Case: Airtex Aviation
Ted Richards and Frank Edwards, long-time college friends and Harvard Business School graduates, purchased Airtex Aviation on December 29, 1989. At the time of the purchase, Airtex Aviation, located in Center County, Texas, was finishing up a fiscal year in which they had losses of sales totaling 500,000 dollars and a negative net worth. So, it was obvious to Frank and Ted early on that they were going to have their work cut out for them in order to turn their “fixer-upper” into a successful, profitable business. Ted and Frank knew little about the aviation industry at all going into the purchase, so they were planning on relying completely on their management skills to achieve their goals. Problems
Airtex Aviation conducted activities through six informal departments at the time of purchase: Service, Flight, Aircraft sales, Parts, Avionics, and Fuel Line. The organizational structure at this time was extremely centralized, and it gave too much authority and responsibilities to Sarah Arthur, Airtex’s under qualified accountant. She received all bills, checks and cash for all departments and kept them in her records. She also managed the receivables and payables for all six departments, none of which she communicated with the departments. So, as a result of Sarah’s central repository approach to information sharing, the department managers had no understanding of the profitability of their operations, and no basis for good decision-making. Frank and Ted knew that in order to address these issues they would have to create a new control system to completely decentralize Airtex’s organizational structure. New Control System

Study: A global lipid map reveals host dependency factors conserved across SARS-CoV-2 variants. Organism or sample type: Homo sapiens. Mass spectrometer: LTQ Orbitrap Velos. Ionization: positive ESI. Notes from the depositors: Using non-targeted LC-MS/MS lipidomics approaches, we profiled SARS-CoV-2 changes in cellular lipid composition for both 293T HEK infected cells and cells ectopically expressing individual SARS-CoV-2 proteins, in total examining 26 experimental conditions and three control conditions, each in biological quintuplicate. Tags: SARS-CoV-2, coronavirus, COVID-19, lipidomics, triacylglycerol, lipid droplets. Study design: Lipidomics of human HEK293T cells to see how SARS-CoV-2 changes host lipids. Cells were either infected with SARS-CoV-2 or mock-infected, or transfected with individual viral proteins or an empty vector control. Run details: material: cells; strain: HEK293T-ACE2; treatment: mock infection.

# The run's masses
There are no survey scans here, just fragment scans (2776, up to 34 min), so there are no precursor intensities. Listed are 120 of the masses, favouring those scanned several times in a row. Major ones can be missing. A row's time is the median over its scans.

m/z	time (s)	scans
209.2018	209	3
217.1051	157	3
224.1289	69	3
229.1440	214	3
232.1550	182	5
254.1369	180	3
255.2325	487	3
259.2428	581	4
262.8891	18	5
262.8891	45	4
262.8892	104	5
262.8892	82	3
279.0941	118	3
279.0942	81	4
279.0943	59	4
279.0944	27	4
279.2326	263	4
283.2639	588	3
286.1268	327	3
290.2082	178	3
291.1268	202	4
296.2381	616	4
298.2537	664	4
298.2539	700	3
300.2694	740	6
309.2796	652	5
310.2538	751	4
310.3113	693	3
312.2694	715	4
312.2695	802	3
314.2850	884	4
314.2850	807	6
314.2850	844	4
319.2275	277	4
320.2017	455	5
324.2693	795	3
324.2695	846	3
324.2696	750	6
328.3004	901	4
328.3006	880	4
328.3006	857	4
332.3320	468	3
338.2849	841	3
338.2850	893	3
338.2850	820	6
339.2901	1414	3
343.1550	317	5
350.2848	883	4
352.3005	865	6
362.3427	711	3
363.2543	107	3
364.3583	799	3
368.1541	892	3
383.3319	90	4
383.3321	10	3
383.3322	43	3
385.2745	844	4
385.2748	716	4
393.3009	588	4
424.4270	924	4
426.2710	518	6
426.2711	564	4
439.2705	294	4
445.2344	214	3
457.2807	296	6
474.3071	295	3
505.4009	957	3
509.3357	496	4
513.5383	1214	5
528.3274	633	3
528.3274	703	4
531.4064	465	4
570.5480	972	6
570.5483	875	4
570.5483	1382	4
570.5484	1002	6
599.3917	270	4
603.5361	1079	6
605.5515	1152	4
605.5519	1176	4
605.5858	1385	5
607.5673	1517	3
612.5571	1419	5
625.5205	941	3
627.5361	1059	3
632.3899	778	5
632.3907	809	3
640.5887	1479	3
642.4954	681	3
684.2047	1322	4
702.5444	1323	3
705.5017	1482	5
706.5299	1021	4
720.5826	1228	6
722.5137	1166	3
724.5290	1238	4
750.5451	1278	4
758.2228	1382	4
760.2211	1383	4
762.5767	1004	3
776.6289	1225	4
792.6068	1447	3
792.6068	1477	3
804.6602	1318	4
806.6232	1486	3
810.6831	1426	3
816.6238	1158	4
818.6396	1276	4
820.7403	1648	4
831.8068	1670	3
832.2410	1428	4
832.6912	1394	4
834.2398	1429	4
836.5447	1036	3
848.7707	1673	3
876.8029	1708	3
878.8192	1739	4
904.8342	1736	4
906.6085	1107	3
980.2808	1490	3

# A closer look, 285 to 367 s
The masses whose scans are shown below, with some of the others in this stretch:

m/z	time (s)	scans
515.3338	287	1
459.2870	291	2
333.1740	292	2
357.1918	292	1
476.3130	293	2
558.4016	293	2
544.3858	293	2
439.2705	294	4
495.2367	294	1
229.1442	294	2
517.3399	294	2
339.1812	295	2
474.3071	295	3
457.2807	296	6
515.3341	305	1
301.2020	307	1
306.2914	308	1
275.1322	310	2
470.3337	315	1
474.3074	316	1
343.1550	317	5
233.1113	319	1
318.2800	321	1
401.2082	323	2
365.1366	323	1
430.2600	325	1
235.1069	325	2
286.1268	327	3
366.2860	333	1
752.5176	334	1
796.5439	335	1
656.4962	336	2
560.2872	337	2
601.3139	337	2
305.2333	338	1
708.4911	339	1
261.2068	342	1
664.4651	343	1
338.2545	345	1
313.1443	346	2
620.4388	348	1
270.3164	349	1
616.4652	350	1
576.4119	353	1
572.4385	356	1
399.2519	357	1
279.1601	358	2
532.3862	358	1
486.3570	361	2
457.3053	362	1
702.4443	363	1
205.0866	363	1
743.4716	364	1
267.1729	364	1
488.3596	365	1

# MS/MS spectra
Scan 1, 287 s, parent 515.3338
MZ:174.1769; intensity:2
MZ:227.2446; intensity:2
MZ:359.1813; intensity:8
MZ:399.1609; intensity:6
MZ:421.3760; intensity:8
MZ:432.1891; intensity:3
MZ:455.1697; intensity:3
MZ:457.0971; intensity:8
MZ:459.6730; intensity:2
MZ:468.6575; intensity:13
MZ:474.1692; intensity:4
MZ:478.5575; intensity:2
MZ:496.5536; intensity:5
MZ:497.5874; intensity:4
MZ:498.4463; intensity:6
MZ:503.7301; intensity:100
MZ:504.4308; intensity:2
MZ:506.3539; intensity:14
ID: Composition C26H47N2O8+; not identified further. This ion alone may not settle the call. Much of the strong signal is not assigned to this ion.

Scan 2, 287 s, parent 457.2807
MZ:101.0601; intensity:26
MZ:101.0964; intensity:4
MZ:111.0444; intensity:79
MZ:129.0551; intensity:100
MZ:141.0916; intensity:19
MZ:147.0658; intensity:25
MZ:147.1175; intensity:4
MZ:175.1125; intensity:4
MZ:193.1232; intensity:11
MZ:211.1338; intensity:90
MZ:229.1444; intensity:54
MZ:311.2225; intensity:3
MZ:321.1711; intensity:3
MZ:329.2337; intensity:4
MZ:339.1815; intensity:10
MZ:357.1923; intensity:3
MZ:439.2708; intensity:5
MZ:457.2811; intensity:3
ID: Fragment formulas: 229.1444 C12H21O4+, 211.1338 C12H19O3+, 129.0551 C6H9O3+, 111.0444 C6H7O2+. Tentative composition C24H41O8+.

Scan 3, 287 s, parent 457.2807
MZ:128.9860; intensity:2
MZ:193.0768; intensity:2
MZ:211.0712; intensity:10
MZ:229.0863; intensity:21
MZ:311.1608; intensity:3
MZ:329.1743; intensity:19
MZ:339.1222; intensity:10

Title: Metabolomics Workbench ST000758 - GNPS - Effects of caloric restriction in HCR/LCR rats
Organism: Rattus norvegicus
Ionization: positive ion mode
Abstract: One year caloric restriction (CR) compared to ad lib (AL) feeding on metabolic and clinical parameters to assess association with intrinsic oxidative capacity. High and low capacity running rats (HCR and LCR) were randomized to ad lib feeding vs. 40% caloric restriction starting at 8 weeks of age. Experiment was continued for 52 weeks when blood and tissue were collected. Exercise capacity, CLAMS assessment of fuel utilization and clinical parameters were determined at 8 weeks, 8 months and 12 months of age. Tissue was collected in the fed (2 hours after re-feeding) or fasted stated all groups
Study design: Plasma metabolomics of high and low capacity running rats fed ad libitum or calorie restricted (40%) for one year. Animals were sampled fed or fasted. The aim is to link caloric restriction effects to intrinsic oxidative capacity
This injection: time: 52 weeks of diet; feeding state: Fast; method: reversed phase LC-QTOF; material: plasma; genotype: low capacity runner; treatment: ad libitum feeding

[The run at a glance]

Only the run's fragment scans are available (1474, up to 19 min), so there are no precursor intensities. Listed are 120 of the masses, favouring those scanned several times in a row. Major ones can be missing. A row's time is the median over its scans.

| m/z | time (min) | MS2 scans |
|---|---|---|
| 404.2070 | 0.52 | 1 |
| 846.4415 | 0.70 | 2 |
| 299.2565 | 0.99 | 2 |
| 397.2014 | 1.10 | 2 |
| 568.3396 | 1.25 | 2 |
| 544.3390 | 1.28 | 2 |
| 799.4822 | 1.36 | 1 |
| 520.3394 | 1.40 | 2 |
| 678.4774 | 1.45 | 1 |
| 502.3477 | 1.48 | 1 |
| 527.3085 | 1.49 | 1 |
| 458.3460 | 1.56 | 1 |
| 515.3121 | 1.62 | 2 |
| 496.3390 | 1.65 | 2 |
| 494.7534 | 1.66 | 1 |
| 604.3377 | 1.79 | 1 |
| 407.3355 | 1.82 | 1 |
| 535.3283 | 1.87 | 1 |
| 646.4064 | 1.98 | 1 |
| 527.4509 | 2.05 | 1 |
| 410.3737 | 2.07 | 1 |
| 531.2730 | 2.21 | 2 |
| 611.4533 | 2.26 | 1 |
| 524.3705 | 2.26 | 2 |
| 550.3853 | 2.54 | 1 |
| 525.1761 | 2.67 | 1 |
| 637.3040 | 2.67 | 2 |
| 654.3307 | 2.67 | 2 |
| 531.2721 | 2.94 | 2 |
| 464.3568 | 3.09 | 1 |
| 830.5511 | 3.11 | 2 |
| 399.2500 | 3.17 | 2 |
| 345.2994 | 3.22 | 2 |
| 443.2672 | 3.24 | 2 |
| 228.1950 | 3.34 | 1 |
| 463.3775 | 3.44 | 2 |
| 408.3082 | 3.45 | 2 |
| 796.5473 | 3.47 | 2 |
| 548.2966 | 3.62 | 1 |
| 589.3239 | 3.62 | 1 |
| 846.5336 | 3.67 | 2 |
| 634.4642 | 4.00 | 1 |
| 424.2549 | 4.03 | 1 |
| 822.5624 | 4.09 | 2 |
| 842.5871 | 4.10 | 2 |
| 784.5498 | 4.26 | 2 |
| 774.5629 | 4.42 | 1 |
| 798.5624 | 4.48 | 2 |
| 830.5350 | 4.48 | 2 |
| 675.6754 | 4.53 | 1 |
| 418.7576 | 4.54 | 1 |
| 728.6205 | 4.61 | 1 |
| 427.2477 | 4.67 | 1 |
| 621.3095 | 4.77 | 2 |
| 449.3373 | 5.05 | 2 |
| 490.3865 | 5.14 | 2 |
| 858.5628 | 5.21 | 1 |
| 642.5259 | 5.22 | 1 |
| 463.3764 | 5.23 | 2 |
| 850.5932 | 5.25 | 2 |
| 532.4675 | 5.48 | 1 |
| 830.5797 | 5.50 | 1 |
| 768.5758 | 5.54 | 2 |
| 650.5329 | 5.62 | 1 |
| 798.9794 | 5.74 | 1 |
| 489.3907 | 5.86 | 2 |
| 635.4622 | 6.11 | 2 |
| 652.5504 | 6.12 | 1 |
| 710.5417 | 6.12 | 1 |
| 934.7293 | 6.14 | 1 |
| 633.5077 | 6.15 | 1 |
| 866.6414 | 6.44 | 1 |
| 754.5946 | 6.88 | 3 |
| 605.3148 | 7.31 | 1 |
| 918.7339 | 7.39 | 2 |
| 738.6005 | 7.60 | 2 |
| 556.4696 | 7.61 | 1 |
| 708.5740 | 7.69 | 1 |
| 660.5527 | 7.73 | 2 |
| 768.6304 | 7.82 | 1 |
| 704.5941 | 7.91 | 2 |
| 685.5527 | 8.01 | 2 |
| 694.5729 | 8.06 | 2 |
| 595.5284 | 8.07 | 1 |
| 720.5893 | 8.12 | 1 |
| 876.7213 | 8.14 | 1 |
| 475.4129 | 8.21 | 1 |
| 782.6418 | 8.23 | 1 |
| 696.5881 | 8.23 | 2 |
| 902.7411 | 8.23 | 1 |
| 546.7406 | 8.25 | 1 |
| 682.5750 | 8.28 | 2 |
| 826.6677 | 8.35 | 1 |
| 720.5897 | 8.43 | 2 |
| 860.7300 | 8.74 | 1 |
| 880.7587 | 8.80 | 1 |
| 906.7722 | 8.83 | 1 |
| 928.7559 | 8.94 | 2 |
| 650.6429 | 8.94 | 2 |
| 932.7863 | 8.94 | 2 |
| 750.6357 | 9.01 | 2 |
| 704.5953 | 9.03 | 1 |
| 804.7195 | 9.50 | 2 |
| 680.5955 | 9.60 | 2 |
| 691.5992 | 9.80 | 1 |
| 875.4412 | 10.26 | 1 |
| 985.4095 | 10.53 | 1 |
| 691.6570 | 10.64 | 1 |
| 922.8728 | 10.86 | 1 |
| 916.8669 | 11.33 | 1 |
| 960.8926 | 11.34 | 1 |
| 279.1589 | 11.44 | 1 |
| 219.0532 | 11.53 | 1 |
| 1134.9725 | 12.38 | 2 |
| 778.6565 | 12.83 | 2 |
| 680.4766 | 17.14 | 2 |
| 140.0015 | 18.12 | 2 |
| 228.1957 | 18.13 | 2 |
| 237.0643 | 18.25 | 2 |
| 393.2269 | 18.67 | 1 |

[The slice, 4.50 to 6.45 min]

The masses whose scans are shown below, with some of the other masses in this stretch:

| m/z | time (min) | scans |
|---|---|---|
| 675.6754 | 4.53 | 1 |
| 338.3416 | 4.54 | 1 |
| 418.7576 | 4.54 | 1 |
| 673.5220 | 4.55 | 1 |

Ted had decided that the role of his control system would be that of a task manager, and he would personally take the role as an emotional leader for managers to make their own decisions. He began implementing his control system by establishing profit centers for each major activity,...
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